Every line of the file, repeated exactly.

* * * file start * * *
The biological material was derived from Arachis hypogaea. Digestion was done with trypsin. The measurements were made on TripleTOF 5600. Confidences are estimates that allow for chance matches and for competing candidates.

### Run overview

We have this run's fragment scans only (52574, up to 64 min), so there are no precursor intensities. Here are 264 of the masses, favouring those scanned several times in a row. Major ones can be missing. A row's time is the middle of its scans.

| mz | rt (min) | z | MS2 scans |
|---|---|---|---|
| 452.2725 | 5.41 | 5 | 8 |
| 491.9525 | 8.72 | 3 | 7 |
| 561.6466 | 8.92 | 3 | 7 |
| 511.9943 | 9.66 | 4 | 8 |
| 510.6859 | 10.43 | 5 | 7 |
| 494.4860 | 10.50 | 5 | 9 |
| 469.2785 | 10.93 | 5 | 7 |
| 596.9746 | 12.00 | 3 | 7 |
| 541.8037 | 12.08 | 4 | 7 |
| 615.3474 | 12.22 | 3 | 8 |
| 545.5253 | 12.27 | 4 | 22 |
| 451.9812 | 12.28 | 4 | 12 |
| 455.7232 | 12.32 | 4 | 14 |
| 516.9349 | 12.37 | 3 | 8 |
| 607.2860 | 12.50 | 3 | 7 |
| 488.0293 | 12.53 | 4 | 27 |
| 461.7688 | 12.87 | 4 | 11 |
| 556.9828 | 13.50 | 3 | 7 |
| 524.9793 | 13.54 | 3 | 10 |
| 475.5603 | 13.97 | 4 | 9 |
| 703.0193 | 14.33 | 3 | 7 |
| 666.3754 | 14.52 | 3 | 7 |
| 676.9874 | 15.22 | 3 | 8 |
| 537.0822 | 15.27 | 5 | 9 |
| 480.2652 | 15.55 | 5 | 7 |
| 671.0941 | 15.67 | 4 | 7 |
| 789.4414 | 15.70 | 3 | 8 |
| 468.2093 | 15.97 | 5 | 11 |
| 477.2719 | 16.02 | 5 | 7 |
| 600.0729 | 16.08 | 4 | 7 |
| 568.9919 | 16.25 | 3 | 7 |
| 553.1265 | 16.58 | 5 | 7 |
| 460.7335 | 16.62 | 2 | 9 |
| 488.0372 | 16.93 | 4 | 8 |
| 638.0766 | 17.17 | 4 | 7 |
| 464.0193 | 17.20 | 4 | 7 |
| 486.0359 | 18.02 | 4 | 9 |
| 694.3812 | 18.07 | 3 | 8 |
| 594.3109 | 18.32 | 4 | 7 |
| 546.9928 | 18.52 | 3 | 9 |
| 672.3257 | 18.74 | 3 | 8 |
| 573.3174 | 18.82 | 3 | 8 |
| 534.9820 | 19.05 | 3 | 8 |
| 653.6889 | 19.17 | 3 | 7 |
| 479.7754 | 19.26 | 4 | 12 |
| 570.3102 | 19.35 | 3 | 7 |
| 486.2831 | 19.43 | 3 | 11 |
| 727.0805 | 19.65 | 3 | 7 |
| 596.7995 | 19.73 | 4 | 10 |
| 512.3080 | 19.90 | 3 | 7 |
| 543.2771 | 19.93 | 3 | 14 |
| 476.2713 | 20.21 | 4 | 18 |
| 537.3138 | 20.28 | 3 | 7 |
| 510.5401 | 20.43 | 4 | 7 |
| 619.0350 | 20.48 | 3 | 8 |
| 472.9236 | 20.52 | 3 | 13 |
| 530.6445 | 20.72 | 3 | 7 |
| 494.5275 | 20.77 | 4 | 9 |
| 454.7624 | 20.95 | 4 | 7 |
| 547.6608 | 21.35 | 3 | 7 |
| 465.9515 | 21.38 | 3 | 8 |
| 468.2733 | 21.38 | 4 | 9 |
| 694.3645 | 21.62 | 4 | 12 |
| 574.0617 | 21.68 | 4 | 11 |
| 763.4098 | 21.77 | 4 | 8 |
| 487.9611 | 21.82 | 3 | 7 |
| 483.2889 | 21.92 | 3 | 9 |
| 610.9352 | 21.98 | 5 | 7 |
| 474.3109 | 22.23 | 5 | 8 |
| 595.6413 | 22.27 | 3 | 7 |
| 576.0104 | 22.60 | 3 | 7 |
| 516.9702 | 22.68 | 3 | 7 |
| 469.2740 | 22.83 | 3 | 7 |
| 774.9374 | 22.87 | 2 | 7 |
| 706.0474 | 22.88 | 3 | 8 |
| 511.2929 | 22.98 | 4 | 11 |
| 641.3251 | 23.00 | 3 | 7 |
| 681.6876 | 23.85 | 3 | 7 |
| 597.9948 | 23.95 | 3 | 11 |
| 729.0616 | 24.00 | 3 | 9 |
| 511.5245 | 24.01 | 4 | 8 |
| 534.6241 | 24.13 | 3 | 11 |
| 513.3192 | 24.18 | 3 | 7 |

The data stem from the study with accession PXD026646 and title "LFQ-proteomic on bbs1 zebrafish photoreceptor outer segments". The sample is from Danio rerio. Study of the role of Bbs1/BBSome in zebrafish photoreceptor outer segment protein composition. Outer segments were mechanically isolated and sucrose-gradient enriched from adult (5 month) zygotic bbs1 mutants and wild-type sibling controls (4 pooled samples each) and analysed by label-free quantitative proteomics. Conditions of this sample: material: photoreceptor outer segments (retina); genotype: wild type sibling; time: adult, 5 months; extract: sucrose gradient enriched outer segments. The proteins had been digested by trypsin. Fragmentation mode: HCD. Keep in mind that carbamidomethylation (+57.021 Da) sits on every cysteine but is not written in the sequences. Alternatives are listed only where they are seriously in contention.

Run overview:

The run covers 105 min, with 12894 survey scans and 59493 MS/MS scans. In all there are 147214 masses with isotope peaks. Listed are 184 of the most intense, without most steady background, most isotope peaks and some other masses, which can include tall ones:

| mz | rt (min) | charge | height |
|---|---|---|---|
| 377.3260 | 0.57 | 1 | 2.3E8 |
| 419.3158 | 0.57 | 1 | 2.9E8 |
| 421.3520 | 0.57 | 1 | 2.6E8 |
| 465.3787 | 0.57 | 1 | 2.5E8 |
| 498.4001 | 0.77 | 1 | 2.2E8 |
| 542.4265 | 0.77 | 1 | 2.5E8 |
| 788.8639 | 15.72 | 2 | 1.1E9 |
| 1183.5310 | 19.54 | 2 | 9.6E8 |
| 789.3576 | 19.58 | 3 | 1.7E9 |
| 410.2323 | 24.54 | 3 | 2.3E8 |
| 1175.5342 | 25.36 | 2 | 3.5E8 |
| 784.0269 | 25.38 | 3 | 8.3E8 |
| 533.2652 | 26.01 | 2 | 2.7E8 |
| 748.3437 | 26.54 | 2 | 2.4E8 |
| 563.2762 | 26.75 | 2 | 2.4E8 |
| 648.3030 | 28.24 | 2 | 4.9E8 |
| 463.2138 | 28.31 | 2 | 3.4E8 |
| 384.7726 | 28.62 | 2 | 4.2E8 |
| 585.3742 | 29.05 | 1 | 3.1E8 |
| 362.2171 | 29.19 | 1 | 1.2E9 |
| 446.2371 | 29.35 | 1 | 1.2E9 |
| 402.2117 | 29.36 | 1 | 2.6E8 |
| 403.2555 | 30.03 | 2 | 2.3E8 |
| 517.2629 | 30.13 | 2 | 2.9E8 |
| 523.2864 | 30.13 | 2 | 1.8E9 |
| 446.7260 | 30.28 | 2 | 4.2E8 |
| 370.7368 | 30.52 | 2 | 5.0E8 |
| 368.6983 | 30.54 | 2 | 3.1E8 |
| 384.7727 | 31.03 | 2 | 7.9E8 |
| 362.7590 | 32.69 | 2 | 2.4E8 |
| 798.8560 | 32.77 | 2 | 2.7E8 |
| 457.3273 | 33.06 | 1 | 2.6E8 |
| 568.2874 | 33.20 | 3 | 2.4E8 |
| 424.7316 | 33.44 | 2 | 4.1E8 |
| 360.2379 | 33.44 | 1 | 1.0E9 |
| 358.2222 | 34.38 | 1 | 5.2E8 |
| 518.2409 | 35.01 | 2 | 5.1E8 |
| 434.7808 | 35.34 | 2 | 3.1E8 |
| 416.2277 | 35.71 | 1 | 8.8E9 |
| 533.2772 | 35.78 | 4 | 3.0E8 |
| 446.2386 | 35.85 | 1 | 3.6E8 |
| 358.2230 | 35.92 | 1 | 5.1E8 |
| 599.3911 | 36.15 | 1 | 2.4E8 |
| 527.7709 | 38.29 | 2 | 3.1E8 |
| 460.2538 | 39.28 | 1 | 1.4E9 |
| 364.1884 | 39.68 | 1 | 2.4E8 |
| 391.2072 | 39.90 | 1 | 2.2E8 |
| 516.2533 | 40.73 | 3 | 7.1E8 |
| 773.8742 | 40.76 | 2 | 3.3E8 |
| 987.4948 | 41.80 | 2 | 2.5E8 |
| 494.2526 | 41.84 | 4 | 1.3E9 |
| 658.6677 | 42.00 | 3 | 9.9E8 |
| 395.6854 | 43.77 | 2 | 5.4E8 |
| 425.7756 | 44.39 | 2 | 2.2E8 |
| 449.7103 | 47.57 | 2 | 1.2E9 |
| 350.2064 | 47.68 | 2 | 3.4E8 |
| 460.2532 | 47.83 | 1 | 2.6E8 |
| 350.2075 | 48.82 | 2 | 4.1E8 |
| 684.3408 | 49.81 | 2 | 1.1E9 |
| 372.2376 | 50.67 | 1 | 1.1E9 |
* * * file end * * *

The biological material was derived from Arachis hypogaea. Digestion was done with trypsin. The measurements were made on TripleTOF 5600. Confidences are estimates that allow for chance matches and for competing candidates.

### Run overview

We have this run's fragment scans only (52574, up to 64 min), so there are no precursor intensities. Here are 264 of the masses, favouring those scanned several times in a row. Major ones can be missing. A row's time is the middle of its scans.

| mz | rt (min) | z | MS2 scans |
|---|---|---|---|
| 452.2725 | 5.41 | 5 | 8 |
| 491.9525 | 8.72 | 3 | 7 |
| 561.6466 | 8.92 | 3 | 7 |
| 511.9943 | 9.66 | 4 | 8 |
| 510.6859 | 10.43 | 5 | 7 |
| 494.4860 | 10.50 | 5 | 9 |
| 469.2785 | 10.93 | 5 | 7 |
| 596.9746 | 12.00 | 3 | 7 |
| 541.8037 | 12.08 | 4 | 7 |
| 615.3474 | 12.22 | 3 | 8 |
| 545.5253 | 12.27 | 4 | 22 |
| 451.9812 | 12.28 | 4 | 12 |
| 455.7232 | 12.32 | 4 | 14 |
| 516.9349 | 12.37 | 3 | 8 |
| 607.2860 | 12.50 | 3 | 7 |
| 488.0293 | 12.53 | 4 | 27 |
| 461.7688 | 12.87 | 4 | 11 |
| 556.9828 | 13.50 | 3 | 7 |
| 524.9793 | 13.54 | 3 | 10 |
| 475.5603 | 13.97 | 4 | 9 |
| 703.0193 | 14.33 | 3 | 7 |
| 666.3754 | 14.52 | 3 | 7 |
| 676.9874 | 15.22 | 3 | 8 |
| 537.0822 | 15.27 | 5 | 9 |
| 480.2652 | 15.55 | 5 | 7 |
| 671.0941 | 15.67 | 4 | 7 |
| 789.4414 | 15.70 | 3 | 8 |
| 468.2093 | 15.97 | 5 | 11 |
| 477.2719 | 16.02 | 5 | 7 |
| 600.0729 | 16.08 | 4 | 7 |
| 568.9919 | 16.25 | 3 | 7 |
| 553.1265 | 16.58 | 5 | 7 |
| 460.7335 | 16.62 | 2 | 9 |
| 488.0372 | 16.93 | 4 | 8 |
| 638.0766 | 17.17 | 4 | 7 |
| 464.0193 | 17.20 | 4 | 7 |
| 486.0359 | 18.02 | 4 | 9 |
| 694.3812 | 18.07 | 3 | 8 |
| 594.3109 | 18.32 | 4 | 7 |
| 546.9928 | 18.52 | 3 | 9 |
| 672.3257 | 18.74 | 3 | 8 |
| 573.3174 | 18.82 | 3 | 8 |
| 534.9820 | 19.05 | 3 | 8 |
| 653.6889 | 19.17 | 3 | 7 |
| 479.7754 | 19.26 | 4 | 12 |
| 570.3102 | 19.35 | 3 | 7 |
| 486.2831 | 19.43 | 3 | 11 |
| 727.0805 | 19.65 | 3 | 7 |
| 596.7995 | 19.73 | 4 | 10 |
| 512.3080 | 19.90 | 3 | 7 |
| 543.2771 | 19.93 | 3 | 14 |
| 476.2713 | 20.21 | 4 | 18 |
| 537.3138 | 20.28 | 3 | 7 |
| 510.5401 | 20.43 | 4 | 7 |
| 619.0350 | 20.48 | 3 | 8 |
| 472.9236 | 20.52 | 3 | 13 |
| 530.6445 | 20.72 | 3 | 7 |
| 494.5275 | 20.77 | 4 | 9 |
| 454.7624 | 20.95 | 4 | 7 |
| 547.6608 | 21.35 | 3 | 7 |
| 465.9515 | 21.38 | 3 | 8 |
| 468.2733 | 21.38 | 4 | 9 |
| 694.3645 | 21.62 | 4 | 12 |
| 574.0617 | 21.68 | 4 | 11 |
| 763.4098 | 21.77 | 4 | 8 |
| 487.9611 | 21.82 | 3 | 7 |
| 483.2889 | 21.92 | 3 | 9 |
| 610.9352 | 21.98 | 5 | 7 |
| 474.3109 | 22.23 | 5 | 8 |
| 595.6413 | 22.27 | 3 | 7 |
| 576.0104 | 22.60 | 3 | 7 |
| 516.9702 | 22.68 | 3 | 7 |
| 469.2740 | 22.83 | 3 | 7 |
| 774.9374 | 22.87 | 2 | 7 |
| 706.0474 | 22.88 | 3 | 8 |
| 511.2929 | 22.98 | 4 | 11 |
| 641.3251 | 23.00 | 3 | 7 |
| 681.6876 | 23.85 | 3 | 7 |
| 597.9948 | 23.95 | 3 | 11 |
| 729.0616 | 24.00 | 3 | 9 |
| 511.5245 | 24.01 | 4 | 8 |
| 534.6241 | 24.13 | 3 | 11 |
| 513.3192 | 24.18 | 3 | 7 |

The data stem from the study with accession PXD026646 and title "LFQ-proteomic on bbs1 zebrafish photoreceptor outer segments". The sample is from Danio rerio. Study of the role of Bbs1/BBSome in zebrafish photoreceptor outer segment protein composition. Outer segments were mechanically isolated and sucrose-gradient enriched from adult (5 month) zygotic bbs1 mutants and wild-type sibling controls (4 pooled samples each) and analysed by label-free quantitative proteomics. Conditions of this sample: material: photoreceptor outer segments (retina); genotype: wild type sibling; time: adult, 5 months; extract: sucrose gradient enriched outer segments. The proteins had been digested by trypsin. Fragmentation mode: HCD. Keep in mind that carbamidomethylation (+57.021 Da) sits on every cysteine but is not written in the sequences. Alternatives are listed only where they are seriously in contention.

Run overview:

The run covers 105 min, with 12894 survey scans and 59493 MS/MS scans. In all there are 147214 masses with isotope peaks. Listed are 184 of the most intense, without most steady background, most isotope peaks and some other masses, which can include tall ones:

| mz | rt (min) | charge | height |
|---|---|---|---|
| 377.3260 | 0.57 | 1 | 2.3E8 |
| 419.3158 | 0.57 | 1 | 2.9E8 |
| 421.3520 | 0.57 | 1 | 2.6E8 |
| 465.3787 | 0.57 | 1 | 2.5E8 |
| 498.4001 | 0.77 | 1 | 2.2E8 |
| 542.4265 | 0.77 | 1 | 2.5E8 |
| 788.8639 | 15.72 | 2 | 1.1E9 |
| 1183.5310 | 19.54 | 2 | 9.6E8 |
| 789.3576 | 19.58 | 3 | 1.7E9 |
| 410.2323 | 24.54 | 3 | 2.3E8 |
| 1175.5342 | 25.36 | 2 | 3.5E8 |
| 784.0269 | 25.38 | 3 | 8.3E8 |
| 533.2652 | 26.01 | 2 | 2.7E8 |
| 748.3437 | 26.54 | 2 | 2.4E8 |
| 563.2762 | 26.75 | 2 | 2.4E8 |
| 648.3030 | 28.24 | 2 | 4.9E8 |
| 463.2138 | 28.31 | 2 | 3.4E8 |
| 384.7726 | 28.62 | 2 | 4.2E8 |
| 585.3742 | 29.05 | 1 | 3.1E8 |
| 362.2171 | 29.19 | 1 | 1.2E9 |
| 446.2371 | 29.35 | 1 | 1.2E9 |
| 402.2117 | 29.36 | 1 | 2.6E8 |
| 403.2555 | 30.03 | 2 | 2.3E8 |
| 517.2629 | 30.13 | 2 | 2.9E8 |
| 523.2864 | 30.13 | 2 | 1.8E9 |
| 446.7260 | 30.28 | 2 | 4.2E8 |
| 370.7368 | 30.52 | 2 | 5.0E8 |
| 368.6983 | 30.54 | 2 | 3.1E8 |
| 384.7727 | 31.03 | 2 | 7.9E8 |
| 362.7590 | 32.69 | 2 | 2.4E8 |
| 798.8560 | 32.77 | 2 | 2.7E8 |
| 457.3273 | 33.06 | 1 | 2.6E8 |
| 568.2874 | 33.20 | 3 | 2.4E8 |
| 424.7316 | 33.44 | 2 | 4.1E8 |
| 360.2379 | 33.44 | 1 | 1.0E9 |
| 358.2222 | 34.38 | 1 | 5.2E8 |
| 518.2409 | 35.01 | 2 | 5.1E8 |
| 434.7808 | 35.34 | 2 | 3.1E8 |
| 416.2277 | 35.71 | 1 | 8.8E9 |
| 533.2772 | 35.78 | 4 | 3.0E8 |
| 446.2386 | 35.85 | 1 | 3.6E8 |
| 358.2230 | 35.92 | 1 | 5.1E8 |
| 599.3911 | 36.15 | 1 | 2.4E8 |
| 527.7709 | 38.29 | 2 | 3.1E8 |
| 460.2538 | 39.28 | 1 | 1.4E9 |
| 364.1884 | 39.68 | 1 | 2.4E8 |
| 391.2072 | 39.90 | 1 | 2.2E8 |
| 516.2533 | 40.73 | 3 | 7.1E8 |
| 773.8742 | 40.76 | 2 | 3.3E8 |
| 987.4948 | 41.80 | 2 | 2.5E8 |
| 494.2526 | 41.84 | 4 | 1.3E9 |
| 658.6677 | 42.00 | 3 | 9.9E8 |
| 395.6854 | 43.77 | 2 | 5.4E8 |
| 425.7756 | 44.39 | 2 | 2.2E8 |
| 449.7103 | 47.57 | 2 | 1.2E9 |
| 350.2064 | 47.68 | 2 | 3.4E8 |
| 460.2532 | 47.83 | 1 | 2.6E8 |
| 350.2075 | 48.82 | 2 | 4.1E8 |
| 684.3408 | 49.81 | 2 | 1.1E9 |
| 372.2376 | 50.67 | 1 | 1.1E9 |